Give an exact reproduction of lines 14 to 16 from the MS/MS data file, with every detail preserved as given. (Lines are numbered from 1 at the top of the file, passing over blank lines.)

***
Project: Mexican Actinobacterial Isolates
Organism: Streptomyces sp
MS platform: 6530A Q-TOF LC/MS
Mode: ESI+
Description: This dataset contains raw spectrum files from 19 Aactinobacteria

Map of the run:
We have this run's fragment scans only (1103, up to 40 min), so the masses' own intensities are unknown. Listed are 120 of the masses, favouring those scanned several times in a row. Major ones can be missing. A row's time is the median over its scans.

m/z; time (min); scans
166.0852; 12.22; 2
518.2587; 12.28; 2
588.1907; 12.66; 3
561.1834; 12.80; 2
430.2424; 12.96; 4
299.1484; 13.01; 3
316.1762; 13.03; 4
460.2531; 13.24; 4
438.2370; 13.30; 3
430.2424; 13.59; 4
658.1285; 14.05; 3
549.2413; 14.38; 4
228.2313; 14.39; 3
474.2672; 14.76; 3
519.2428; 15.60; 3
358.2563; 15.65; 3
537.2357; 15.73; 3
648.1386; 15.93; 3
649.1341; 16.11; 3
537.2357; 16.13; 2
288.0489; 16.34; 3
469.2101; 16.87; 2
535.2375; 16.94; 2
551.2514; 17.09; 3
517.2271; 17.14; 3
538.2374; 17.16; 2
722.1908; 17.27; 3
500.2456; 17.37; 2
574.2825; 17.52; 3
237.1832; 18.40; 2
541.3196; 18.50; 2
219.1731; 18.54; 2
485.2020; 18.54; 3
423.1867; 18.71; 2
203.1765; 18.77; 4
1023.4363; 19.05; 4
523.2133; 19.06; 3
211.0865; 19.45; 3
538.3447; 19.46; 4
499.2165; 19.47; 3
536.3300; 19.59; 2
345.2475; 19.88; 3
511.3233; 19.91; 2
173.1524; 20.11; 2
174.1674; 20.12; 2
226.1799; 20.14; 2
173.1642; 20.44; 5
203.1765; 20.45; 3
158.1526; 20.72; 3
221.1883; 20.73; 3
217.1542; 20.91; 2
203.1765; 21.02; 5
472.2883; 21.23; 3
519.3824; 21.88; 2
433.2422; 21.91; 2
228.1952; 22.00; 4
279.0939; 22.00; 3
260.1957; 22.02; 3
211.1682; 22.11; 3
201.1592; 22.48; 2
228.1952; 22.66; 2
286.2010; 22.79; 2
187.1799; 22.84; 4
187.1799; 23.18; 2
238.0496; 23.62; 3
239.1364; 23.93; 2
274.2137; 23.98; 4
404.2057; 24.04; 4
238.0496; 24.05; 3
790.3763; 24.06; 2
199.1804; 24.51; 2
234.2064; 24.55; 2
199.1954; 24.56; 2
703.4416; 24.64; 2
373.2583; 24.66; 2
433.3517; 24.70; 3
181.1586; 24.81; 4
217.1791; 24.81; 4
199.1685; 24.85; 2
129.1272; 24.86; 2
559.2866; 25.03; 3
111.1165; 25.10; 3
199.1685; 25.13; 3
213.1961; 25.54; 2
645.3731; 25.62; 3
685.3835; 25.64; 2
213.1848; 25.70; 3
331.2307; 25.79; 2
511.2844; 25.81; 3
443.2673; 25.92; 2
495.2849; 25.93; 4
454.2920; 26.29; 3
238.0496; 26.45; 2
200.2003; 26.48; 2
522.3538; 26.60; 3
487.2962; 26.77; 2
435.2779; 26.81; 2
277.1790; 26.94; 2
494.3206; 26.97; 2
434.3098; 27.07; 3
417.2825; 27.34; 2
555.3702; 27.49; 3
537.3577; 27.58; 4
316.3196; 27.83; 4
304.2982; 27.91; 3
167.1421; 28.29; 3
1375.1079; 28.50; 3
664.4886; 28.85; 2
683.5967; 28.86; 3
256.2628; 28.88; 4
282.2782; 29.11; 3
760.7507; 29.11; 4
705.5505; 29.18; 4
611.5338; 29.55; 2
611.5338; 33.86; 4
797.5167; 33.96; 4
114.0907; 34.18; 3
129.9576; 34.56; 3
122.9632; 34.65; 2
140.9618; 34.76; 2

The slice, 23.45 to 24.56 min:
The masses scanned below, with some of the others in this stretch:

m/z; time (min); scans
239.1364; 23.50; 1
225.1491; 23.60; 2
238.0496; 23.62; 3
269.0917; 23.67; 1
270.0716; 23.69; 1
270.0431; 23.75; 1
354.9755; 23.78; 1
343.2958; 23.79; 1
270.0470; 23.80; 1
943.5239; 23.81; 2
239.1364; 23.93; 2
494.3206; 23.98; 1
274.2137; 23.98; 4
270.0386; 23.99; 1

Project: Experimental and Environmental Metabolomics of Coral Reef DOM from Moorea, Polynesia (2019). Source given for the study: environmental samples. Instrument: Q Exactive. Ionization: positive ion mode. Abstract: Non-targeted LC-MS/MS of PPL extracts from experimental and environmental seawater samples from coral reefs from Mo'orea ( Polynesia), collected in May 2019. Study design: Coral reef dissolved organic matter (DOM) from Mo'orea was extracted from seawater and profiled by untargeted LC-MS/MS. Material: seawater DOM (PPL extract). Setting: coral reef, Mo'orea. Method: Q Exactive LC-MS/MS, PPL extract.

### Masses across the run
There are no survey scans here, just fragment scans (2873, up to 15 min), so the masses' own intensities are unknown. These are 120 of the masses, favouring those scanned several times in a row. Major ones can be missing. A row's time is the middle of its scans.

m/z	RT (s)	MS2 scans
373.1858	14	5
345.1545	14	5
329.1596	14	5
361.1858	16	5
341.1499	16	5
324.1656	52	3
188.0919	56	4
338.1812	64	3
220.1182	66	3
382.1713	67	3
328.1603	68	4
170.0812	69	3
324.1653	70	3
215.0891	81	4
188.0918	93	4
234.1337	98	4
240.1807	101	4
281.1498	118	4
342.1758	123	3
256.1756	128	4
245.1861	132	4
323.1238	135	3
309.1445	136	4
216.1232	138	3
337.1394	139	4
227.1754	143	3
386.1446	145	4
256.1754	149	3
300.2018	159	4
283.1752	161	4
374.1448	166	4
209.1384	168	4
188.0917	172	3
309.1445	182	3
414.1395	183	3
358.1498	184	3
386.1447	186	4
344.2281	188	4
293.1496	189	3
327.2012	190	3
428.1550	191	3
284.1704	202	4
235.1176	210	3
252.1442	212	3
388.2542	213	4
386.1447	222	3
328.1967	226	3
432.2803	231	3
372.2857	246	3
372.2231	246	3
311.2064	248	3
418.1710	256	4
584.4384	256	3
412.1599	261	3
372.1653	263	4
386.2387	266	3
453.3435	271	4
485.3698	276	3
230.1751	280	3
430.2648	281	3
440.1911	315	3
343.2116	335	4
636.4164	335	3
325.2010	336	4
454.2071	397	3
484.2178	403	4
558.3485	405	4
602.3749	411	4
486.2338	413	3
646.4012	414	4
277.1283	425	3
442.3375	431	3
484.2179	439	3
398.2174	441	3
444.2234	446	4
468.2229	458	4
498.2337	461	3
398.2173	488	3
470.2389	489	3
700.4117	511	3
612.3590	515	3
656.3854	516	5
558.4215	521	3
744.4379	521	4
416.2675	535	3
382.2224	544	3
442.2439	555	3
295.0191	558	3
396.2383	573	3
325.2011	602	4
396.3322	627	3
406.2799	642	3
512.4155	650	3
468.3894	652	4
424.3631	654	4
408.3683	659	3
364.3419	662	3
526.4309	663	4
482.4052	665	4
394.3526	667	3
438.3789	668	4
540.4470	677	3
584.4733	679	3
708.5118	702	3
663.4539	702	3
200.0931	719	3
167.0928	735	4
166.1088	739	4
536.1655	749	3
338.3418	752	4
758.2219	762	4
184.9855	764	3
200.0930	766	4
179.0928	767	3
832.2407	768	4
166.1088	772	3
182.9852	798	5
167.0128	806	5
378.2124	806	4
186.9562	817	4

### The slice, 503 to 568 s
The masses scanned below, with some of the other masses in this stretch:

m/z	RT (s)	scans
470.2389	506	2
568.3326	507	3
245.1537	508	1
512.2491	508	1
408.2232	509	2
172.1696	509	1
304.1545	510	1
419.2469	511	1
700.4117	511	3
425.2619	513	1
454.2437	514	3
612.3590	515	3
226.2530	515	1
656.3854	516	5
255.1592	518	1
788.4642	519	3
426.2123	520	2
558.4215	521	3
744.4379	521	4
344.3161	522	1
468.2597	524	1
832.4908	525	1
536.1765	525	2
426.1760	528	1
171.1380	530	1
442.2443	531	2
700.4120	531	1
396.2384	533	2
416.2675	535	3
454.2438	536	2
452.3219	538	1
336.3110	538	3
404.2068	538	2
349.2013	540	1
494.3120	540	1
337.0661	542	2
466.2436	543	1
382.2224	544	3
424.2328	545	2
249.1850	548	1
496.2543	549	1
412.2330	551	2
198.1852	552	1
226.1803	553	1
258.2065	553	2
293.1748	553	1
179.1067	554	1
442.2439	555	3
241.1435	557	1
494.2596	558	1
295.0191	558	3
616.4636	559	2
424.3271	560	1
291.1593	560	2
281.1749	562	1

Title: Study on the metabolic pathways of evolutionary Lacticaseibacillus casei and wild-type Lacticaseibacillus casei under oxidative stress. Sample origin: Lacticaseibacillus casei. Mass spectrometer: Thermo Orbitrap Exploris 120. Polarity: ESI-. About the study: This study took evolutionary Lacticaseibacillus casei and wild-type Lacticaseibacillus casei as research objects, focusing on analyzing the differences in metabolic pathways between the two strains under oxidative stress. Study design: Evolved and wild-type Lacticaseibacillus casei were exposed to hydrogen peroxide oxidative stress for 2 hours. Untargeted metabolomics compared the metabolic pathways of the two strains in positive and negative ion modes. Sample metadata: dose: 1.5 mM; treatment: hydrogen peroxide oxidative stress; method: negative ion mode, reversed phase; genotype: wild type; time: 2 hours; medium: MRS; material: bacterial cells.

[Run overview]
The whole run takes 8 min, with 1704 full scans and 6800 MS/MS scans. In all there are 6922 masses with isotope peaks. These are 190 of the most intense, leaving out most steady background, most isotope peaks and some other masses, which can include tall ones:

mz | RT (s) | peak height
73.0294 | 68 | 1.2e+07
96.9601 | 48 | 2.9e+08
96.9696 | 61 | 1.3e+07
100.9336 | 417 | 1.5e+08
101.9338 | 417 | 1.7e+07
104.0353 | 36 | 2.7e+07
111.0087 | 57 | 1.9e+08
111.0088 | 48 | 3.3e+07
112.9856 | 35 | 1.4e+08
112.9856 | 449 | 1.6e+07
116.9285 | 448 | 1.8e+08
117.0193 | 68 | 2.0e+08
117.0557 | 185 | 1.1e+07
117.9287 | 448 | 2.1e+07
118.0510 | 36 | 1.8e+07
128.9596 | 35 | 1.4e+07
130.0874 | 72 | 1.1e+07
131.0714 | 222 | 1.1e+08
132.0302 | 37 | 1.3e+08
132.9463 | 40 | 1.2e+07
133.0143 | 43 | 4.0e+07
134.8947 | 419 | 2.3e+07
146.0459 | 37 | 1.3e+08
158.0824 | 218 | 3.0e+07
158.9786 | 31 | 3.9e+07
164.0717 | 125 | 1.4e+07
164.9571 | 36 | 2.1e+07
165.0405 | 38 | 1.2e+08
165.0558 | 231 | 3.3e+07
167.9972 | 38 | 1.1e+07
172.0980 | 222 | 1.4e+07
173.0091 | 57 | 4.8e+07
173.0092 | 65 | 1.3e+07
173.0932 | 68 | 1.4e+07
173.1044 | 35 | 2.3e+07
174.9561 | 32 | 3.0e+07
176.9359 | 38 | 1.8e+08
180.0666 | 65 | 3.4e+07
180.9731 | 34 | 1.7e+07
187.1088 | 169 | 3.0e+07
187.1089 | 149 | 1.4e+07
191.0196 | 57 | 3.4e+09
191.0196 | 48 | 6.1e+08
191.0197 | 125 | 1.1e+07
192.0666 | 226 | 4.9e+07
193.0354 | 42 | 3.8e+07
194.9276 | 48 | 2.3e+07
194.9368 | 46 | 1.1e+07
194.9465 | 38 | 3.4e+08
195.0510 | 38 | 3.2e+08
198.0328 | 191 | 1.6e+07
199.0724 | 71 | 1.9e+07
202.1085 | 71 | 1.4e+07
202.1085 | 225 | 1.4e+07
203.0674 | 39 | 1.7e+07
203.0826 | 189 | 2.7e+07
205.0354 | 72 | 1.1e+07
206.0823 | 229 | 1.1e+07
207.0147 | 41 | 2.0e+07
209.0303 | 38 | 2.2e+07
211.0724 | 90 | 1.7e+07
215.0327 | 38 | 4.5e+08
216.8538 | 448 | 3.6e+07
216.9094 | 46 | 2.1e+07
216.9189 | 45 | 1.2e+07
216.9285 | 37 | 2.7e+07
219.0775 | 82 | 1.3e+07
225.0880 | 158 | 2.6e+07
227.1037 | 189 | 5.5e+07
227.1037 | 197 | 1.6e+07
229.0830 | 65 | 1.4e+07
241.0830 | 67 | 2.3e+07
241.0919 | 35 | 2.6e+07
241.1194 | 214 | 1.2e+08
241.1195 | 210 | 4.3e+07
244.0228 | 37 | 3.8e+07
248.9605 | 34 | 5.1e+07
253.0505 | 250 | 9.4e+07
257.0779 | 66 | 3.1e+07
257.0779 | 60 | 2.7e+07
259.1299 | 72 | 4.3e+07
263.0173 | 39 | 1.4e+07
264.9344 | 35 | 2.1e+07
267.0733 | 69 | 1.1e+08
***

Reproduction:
299.1484; 13.01; 3
316.1762; 13.03; 4
460.2531; 13.24; 4